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“Alexa, How Big Will the Digital Assistant Market Be Now That It Includes Video?”

“Alexa, How Big Will the Digital Assistant Market Be Now That It Includes Video?”

“Alexa, what’s the temperature going to be today?”

“Siri, what are the showtimes for the new Spiderman movie?”

“Ok Google, give me directions to the nearest gas station.”

Whether you’re out or at home, many of you are talking to digital assistants. eMarketer forecasts an astounding 128.9 percent increase in the number of Americans using digital assistant devices in 2017. Amazon Echo owns this market, which also includes Google Home, and will soon add Apple’s entry, the HomePod, which was introduced at WWDC in June.

The Amazon Echo is the definitive leader in the market, however, with that same eMarketer report forecasting it will have 70.6 percent of the users this year. It should come as little surprise then that Amazon reported it had sold three times as many Echo devices on Prime Day than it did last year - halfway through the day. With an already well-established lead over other entries in the market, Amazon upped the game in the digital assistant market again in June when it announced the Amazon Echo Show, which enables media organizations to deliver flash video briefings to its users as well as video calls, visual search, and movie playback.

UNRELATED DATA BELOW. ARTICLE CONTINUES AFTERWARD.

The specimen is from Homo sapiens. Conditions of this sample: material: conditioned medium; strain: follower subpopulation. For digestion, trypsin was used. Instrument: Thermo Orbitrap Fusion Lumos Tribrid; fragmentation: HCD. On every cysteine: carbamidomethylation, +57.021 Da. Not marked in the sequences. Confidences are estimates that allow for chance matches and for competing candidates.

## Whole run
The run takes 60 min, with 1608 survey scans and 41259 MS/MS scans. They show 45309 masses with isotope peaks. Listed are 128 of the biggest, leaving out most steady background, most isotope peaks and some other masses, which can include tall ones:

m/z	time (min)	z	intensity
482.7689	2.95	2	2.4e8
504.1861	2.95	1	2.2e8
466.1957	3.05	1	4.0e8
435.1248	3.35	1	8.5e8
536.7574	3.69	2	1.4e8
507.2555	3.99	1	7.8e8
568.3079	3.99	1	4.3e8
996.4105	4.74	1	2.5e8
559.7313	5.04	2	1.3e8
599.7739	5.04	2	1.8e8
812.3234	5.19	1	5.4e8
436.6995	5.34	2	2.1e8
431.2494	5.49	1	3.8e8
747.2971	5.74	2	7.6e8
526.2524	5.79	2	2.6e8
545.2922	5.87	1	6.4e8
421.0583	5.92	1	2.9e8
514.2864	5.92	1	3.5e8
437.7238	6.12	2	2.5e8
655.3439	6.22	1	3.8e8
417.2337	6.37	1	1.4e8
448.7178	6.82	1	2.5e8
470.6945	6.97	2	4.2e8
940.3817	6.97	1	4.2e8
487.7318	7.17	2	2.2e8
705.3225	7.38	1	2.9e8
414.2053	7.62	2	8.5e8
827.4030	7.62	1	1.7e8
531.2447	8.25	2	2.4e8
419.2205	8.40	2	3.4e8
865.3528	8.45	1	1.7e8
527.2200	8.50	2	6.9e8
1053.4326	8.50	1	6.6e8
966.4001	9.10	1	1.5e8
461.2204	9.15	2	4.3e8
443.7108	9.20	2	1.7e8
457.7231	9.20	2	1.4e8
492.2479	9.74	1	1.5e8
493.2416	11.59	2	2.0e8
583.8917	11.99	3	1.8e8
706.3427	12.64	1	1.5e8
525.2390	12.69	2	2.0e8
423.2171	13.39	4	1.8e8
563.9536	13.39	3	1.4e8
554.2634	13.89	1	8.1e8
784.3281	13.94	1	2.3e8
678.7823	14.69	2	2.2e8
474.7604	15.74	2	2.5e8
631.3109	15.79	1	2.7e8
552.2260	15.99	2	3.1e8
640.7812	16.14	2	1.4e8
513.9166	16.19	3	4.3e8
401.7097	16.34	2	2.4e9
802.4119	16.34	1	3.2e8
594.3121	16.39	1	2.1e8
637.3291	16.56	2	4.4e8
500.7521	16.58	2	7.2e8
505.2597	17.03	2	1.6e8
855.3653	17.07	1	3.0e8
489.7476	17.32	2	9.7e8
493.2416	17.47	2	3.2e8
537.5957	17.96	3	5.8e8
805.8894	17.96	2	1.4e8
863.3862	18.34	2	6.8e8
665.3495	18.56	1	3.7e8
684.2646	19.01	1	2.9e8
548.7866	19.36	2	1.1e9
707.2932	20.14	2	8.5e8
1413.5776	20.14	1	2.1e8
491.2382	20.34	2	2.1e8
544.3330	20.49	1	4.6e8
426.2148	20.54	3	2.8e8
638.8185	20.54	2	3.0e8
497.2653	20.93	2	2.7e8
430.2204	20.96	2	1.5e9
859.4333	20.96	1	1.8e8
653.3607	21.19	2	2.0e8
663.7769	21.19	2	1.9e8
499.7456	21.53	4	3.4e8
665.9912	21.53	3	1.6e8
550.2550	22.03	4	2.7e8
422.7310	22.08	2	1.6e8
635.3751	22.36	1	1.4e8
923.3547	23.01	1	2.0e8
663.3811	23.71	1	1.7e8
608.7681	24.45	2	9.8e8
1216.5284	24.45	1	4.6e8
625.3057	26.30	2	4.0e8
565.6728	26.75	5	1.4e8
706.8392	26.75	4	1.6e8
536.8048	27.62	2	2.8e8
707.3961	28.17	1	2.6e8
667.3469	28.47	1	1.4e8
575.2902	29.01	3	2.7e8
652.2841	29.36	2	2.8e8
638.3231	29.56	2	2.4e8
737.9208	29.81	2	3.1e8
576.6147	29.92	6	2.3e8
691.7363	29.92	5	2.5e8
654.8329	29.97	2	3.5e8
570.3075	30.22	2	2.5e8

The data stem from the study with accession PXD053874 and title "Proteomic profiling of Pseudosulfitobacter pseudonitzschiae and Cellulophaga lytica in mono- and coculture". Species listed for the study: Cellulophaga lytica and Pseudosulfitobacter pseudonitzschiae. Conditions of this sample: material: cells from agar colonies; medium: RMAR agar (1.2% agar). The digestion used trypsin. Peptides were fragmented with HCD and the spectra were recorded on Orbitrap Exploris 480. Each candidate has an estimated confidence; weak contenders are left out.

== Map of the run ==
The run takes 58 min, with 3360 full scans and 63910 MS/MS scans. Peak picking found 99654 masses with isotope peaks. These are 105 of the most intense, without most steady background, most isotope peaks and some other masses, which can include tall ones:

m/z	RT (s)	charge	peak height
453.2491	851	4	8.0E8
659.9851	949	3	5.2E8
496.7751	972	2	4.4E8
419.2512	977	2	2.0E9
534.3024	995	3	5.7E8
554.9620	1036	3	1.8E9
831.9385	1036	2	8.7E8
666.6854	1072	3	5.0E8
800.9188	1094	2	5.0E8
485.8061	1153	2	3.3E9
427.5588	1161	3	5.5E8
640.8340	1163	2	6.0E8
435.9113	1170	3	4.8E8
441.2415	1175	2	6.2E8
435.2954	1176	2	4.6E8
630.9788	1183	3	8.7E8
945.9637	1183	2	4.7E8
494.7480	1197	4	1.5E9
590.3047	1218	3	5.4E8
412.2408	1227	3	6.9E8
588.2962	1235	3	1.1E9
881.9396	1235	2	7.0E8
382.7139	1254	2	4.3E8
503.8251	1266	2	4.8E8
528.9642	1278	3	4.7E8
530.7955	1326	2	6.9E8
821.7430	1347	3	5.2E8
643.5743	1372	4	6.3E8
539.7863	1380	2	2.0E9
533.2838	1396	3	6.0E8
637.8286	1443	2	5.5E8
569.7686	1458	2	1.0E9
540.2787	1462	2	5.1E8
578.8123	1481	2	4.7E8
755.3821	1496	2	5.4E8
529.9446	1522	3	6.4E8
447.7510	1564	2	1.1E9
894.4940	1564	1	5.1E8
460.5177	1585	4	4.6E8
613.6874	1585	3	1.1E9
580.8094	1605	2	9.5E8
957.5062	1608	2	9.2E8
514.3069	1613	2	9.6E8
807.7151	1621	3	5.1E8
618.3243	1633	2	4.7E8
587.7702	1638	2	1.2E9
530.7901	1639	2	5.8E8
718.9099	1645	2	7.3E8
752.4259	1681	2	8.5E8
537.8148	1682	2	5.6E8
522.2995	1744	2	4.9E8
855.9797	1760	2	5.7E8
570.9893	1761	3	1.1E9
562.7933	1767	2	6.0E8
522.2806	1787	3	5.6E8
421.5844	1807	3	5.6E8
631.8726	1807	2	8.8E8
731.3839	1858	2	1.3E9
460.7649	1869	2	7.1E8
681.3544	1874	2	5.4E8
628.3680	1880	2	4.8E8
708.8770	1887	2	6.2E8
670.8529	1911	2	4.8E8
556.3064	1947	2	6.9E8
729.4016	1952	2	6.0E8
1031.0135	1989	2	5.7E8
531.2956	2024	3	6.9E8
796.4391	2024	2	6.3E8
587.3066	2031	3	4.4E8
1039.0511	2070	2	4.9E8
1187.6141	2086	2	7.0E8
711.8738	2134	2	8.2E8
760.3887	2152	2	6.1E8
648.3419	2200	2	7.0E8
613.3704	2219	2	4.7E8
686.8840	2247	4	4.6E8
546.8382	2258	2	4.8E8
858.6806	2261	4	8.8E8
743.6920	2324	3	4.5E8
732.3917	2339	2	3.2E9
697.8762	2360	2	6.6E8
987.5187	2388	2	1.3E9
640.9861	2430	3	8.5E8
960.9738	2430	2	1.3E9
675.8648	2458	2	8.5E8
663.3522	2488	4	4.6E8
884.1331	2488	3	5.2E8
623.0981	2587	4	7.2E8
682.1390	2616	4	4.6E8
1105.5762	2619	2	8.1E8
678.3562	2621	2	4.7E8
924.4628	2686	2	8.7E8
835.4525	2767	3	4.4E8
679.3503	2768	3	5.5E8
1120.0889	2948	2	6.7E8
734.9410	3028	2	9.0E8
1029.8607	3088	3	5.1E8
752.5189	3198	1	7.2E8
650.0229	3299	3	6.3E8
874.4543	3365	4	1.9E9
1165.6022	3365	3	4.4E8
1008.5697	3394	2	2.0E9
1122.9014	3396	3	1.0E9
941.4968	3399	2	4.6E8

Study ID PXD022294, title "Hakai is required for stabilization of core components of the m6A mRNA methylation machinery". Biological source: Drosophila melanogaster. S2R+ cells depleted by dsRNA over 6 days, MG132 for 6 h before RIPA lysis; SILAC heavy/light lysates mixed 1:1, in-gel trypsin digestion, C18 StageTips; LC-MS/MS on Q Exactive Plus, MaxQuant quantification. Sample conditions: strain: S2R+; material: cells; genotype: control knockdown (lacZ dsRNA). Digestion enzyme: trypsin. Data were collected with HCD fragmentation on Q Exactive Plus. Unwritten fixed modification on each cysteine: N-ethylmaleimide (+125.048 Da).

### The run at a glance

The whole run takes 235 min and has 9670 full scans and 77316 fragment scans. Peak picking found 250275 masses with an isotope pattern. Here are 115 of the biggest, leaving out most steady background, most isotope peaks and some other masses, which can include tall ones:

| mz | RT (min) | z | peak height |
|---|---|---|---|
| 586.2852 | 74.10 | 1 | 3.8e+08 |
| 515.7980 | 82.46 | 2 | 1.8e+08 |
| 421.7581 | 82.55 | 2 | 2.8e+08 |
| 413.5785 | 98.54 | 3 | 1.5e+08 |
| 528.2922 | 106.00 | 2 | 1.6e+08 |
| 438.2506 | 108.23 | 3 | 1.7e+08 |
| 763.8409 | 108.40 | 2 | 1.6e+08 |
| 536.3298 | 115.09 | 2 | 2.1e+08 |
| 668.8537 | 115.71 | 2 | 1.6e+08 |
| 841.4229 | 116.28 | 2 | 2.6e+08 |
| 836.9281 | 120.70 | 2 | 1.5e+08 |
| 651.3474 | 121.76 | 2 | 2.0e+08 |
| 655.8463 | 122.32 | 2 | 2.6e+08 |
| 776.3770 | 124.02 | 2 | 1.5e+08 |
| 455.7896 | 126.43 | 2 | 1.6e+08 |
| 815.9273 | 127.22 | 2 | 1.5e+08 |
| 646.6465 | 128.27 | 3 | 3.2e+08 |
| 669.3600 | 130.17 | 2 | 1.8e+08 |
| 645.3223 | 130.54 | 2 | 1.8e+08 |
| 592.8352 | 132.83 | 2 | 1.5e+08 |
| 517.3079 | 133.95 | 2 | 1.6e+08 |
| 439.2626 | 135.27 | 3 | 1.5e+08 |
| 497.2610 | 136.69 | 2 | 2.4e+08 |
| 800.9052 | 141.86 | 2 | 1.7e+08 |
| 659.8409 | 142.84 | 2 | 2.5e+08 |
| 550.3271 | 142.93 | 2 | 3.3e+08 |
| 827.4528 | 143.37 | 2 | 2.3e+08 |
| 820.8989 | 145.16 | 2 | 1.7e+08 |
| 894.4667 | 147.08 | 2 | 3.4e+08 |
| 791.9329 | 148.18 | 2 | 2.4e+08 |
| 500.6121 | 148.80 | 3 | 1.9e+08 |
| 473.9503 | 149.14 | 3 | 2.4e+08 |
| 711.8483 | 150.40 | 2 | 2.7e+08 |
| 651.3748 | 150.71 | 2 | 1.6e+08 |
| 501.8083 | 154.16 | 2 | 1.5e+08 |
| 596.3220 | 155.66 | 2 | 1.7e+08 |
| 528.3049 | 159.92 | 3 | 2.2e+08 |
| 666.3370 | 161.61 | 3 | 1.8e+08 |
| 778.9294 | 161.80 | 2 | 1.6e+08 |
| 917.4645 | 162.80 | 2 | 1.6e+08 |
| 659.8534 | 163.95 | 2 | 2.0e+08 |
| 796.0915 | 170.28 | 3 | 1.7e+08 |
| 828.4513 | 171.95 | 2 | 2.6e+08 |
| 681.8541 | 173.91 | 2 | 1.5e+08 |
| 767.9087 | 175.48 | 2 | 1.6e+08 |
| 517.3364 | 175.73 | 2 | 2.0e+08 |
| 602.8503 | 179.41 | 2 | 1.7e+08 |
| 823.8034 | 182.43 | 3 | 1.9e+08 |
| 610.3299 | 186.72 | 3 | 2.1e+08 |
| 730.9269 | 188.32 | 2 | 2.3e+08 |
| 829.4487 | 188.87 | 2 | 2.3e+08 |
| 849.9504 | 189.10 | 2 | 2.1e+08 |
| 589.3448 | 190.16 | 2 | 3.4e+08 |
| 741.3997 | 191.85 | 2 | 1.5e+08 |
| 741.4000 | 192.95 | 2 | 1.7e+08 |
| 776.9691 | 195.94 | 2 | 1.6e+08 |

For broadcasters and publishers, the opportunity is clear: reaching their audience wherever they consume content. Media organizations have already extended their reach from web video to mobile web and apps to streaming devices like Roku, AppleTV, Fire TV, and Chromecast. Reaching their audience on digital assistants is just an extension of the strategy already in place to reach consumers anywhere, anytime. Bloomberg, CNN, CNET, and Time, Inc. are just a handful of the broadcasters that have announced video-centric skills for the Echo Show, aiming to reach early adopters of the technology. And, for an industry starving for monetization opportunities, Amazon has allowed for experimentation on that front, with both Bloomberg and CNN already having experimented with voice advertisements on the Amazon Echo.

But what about brands? We recently wrote about a trend we’re seeing with brands developing over-the-top OTT services, something that only a short time ago was exclusively being done by media organizations. Increasingly, brands are realizing they too can be media companies - or use media strategies to drive customer engagement throughout the customer lifecycle. Companies like Campbell’s and the Starbucks are among the first brands experimenting, but the possibilities are limitless.

To make it easier for media organizations and brands to create high quality, engaging video for the Echo Show, Brightcove today announced Brightcove Jump Start for Echo Show to accelerate video skills across Echo Show devices. You can read more about it here.

Read the Press Release